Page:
AIMS: Demographic trends indicate that the world's population is ageing. Given the increased
prevalence of chronic illness and dementia with advancing age, the proportion of patients with
dementia in general hospital settings is also expected to increase. Research has suggested that
nurses in general medical settings can often lack specialist training, both in the care of older
people and in the management of patients with dementia, as well as holding negative attitudes
towards this patient group, which can impact both on the quality of care provision and the wellbeing
of care providers. This study aims to explore whether nursing staff attitudes towards
older people with dementia, the illness of dementia and older people differ across psychiatric
and general medical settings. Given that increased knowledge and contact can support the
development of positive attitudes, it was proposed that psychiatric nursing staff, who tend to
have more specialist knowledge about dementia and more frequent contact with this patient
group, were likely to hold more positive attitudes than general medical staff.
DESIGN/METHOD: A qualitative methodology was used and a cross -sectional between groups
design was employed to compare the responses of nursing staff across psychiatric and general
medical settings on a series of self -report questionnaires assessing attitudes to older people,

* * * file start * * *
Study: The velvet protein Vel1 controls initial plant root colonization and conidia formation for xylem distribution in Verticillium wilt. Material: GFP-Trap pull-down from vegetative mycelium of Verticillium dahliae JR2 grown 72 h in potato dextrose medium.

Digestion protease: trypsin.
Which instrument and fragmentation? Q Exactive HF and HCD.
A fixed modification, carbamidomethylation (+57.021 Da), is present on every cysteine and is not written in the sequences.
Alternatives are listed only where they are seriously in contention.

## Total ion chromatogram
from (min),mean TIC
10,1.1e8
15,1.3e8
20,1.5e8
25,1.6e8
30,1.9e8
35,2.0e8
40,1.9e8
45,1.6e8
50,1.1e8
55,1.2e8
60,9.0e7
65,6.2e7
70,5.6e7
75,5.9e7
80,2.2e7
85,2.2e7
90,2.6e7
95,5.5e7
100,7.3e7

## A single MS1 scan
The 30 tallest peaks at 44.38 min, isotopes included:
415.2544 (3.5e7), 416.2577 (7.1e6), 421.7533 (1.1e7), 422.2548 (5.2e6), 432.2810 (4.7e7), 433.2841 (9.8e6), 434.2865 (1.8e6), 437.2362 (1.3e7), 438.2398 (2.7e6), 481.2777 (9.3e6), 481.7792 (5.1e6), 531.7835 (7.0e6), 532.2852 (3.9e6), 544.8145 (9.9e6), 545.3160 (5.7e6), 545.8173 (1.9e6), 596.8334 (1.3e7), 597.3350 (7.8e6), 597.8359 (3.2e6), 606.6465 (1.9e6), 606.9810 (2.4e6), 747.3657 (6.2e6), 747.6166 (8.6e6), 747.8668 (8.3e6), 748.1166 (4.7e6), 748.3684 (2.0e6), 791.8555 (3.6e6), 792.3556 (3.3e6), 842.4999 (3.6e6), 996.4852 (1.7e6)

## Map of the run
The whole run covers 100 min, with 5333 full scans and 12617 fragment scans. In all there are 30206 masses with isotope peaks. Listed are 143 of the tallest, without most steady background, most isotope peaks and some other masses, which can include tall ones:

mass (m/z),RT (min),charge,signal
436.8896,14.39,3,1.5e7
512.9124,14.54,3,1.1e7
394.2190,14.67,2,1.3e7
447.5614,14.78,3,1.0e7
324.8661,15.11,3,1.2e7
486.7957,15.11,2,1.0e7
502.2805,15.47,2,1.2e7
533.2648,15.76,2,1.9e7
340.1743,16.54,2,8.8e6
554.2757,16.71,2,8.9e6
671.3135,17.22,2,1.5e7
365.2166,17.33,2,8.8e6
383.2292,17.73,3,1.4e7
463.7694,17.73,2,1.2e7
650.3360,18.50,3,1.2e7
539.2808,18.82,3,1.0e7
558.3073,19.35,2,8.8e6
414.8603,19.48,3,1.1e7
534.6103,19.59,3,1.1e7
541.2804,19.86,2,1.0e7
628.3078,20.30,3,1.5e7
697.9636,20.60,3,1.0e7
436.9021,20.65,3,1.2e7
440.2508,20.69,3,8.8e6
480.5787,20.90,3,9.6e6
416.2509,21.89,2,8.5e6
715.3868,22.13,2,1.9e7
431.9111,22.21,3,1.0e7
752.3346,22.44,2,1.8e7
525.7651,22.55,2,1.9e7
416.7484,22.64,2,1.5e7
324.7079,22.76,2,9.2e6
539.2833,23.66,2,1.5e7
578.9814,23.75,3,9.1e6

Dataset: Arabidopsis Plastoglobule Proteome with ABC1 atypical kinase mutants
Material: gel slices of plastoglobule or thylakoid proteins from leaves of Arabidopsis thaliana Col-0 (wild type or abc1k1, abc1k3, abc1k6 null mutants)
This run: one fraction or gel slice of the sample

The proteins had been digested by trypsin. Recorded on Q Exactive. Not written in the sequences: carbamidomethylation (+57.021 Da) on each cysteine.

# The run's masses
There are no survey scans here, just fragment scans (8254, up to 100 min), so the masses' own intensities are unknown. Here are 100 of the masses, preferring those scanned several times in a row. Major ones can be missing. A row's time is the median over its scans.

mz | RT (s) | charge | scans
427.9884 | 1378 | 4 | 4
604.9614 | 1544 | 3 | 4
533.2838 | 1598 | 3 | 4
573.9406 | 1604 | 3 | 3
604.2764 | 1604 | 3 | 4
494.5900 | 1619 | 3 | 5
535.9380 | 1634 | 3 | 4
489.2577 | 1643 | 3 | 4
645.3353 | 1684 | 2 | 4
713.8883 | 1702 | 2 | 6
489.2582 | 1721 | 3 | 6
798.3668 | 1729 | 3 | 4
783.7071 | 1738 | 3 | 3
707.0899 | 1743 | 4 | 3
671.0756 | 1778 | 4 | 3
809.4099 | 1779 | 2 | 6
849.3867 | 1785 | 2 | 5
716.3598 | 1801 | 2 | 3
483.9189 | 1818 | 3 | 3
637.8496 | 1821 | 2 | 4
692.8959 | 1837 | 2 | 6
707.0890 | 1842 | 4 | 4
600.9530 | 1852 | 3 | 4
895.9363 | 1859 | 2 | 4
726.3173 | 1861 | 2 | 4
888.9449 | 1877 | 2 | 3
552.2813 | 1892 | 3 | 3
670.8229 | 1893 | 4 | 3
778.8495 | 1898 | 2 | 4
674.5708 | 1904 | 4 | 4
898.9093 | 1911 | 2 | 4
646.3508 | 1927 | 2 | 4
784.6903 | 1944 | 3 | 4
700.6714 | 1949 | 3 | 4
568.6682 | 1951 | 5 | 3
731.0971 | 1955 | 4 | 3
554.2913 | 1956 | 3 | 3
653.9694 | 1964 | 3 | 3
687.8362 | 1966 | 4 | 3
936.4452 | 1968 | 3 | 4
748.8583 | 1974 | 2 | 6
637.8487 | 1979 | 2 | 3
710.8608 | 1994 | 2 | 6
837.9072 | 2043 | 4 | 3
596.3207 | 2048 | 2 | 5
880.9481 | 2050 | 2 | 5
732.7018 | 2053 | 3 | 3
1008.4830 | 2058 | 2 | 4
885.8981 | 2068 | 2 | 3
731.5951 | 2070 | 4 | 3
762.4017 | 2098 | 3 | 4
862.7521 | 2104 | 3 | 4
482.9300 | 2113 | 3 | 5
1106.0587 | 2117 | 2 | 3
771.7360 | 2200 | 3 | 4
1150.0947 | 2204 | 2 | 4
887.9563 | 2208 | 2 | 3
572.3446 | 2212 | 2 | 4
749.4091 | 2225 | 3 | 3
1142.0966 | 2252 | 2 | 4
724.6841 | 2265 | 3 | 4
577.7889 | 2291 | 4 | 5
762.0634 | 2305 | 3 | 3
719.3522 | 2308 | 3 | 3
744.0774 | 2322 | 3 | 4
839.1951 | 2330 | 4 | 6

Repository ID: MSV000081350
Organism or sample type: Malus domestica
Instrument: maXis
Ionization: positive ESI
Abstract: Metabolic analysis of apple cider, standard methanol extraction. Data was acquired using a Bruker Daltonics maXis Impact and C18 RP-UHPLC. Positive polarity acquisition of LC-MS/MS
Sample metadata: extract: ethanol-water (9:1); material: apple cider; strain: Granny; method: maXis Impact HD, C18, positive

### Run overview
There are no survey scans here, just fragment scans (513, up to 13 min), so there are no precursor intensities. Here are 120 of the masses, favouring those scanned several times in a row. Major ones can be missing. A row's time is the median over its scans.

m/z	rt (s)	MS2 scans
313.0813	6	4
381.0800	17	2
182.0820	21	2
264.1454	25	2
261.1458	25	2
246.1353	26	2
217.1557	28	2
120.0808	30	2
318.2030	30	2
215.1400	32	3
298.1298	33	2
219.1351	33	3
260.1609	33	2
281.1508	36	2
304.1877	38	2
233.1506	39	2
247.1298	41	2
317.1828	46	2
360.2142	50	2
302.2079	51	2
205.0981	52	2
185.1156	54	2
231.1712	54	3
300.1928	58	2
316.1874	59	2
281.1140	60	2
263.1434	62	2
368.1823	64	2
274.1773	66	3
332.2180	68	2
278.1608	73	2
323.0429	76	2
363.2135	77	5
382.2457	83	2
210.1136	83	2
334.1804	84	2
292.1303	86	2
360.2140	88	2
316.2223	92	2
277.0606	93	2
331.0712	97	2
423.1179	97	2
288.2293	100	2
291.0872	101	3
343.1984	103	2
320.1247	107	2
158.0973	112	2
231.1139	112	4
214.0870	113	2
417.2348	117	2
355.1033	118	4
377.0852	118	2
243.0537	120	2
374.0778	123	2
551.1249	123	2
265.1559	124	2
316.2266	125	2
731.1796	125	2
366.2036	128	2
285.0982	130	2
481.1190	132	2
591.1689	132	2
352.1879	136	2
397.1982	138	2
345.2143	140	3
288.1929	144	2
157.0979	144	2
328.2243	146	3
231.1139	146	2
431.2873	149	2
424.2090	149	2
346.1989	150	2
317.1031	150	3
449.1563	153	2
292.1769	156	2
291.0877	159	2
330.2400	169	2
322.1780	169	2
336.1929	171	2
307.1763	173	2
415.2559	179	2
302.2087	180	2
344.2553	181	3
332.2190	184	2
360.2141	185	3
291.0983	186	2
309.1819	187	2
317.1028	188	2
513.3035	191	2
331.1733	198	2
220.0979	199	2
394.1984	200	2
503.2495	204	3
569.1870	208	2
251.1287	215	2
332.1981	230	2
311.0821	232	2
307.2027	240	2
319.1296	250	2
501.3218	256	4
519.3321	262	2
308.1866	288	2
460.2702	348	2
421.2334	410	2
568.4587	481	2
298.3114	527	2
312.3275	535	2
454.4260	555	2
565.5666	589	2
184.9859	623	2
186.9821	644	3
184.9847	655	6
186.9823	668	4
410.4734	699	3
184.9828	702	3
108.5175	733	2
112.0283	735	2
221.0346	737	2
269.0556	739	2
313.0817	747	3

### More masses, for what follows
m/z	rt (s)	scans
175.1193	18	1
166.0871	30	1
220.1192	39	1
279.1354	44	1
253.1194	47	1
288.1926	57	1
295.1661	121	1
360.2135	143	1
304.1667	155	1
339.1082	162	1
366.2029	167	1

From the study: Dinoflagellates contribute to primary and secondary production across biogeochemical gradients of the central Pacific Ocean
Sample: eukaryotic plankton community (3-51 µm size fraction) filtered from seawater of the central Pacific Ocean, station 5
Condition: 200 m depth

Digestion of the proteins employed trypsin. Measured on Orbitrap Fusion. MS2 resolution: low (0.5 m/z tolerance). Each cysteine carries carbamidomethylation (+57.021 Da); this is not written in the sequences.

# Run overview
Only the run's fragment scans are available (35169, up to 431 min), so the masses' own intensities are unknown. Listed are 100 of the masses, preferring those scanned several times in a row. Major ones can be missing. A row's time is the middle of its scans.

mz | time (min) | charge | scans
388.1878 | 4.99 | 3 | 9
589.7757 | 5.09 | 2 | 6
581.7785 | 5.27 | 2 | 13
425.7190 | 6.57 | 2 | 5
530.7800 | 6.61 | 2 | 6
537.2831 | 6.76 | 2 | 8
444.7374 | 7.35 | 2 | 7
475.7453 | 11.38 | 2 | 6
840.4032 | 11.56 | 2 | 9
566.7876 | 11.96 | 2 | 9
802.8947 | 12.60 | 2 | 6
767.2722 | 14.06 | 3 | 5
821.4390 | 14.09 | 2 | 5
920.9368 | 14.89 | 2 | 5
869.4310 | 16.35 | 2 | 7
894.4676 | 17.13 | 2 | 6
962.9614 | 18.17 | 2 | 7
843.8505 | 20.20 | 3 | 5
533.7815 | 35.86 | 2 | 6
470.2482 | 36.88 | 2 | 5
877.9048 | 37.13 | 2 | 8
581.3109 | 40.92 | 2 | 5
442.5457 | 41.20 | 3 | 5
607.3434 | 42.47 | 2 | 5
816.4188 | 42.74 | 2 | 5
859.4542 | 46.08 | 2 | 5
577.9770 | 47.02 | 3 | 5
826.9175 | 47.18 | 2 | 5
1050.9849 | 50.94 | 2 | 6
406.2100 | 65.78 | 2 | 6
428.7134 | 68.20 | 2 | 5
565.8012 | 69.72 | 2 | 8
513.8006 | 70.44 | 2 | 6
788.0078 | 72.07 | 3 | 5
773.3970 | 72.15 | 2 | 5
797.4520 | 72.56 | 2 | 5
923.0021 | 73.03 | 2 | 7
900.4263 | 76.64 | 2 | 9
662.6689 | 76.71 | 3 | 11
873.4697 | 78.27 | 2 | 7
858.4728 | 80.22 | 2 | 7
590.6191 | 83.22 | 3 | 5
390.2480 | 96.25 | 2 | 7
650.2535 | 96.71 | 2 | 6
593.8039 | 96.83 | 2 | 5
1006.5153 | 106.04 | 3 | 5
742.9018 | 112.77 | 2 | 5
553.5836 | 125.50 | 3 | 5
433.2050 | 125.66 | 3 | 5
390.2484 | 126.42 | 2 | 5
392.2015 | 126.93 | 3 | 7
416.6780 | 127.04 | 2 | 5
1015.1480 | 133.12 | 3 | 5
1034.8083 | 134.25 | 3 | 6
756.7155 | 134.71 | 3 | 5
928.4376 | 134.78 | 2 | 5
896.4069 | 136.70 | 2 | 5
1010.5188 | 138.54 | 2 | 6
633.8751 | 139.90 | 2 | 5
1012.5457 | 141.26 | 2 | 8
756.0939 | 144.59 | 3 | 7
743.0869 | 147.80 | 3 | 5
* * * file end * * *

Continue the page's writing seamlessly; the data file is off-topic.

older people with dementia, and the illness of dementia. 73 completed questionnaire packs were
received (45 psychiatric; 28 general medical).
RESULTS: Nursing staff across the sample held positive attitudes towards both older people and
older people with dementia; however, no significant difference in nursing staff attitudes
between the psychiatric and general medical groups was reported. There was a significantly
positive correlation between the attitudes nursing staff held about older people and older people
with dementia across the whole sample. No significant difference was reported in nursing staff
attitudes towards the illness of dementia between groups.
CONCLUSIONS: Positive attitudes towards older people and older people with dementia may be
considered as reflecting the advent of a downturn in ageist attitudes in some respects; however,
more research is needed to explore the manner with which such attitudes translate into practice,
as well as the potential barriers to promoting positive views about older people in practice. The
role of potential confounding variables in the lack of attitudinal variation between groups, such
as the level of training and experience, also merits further investigation.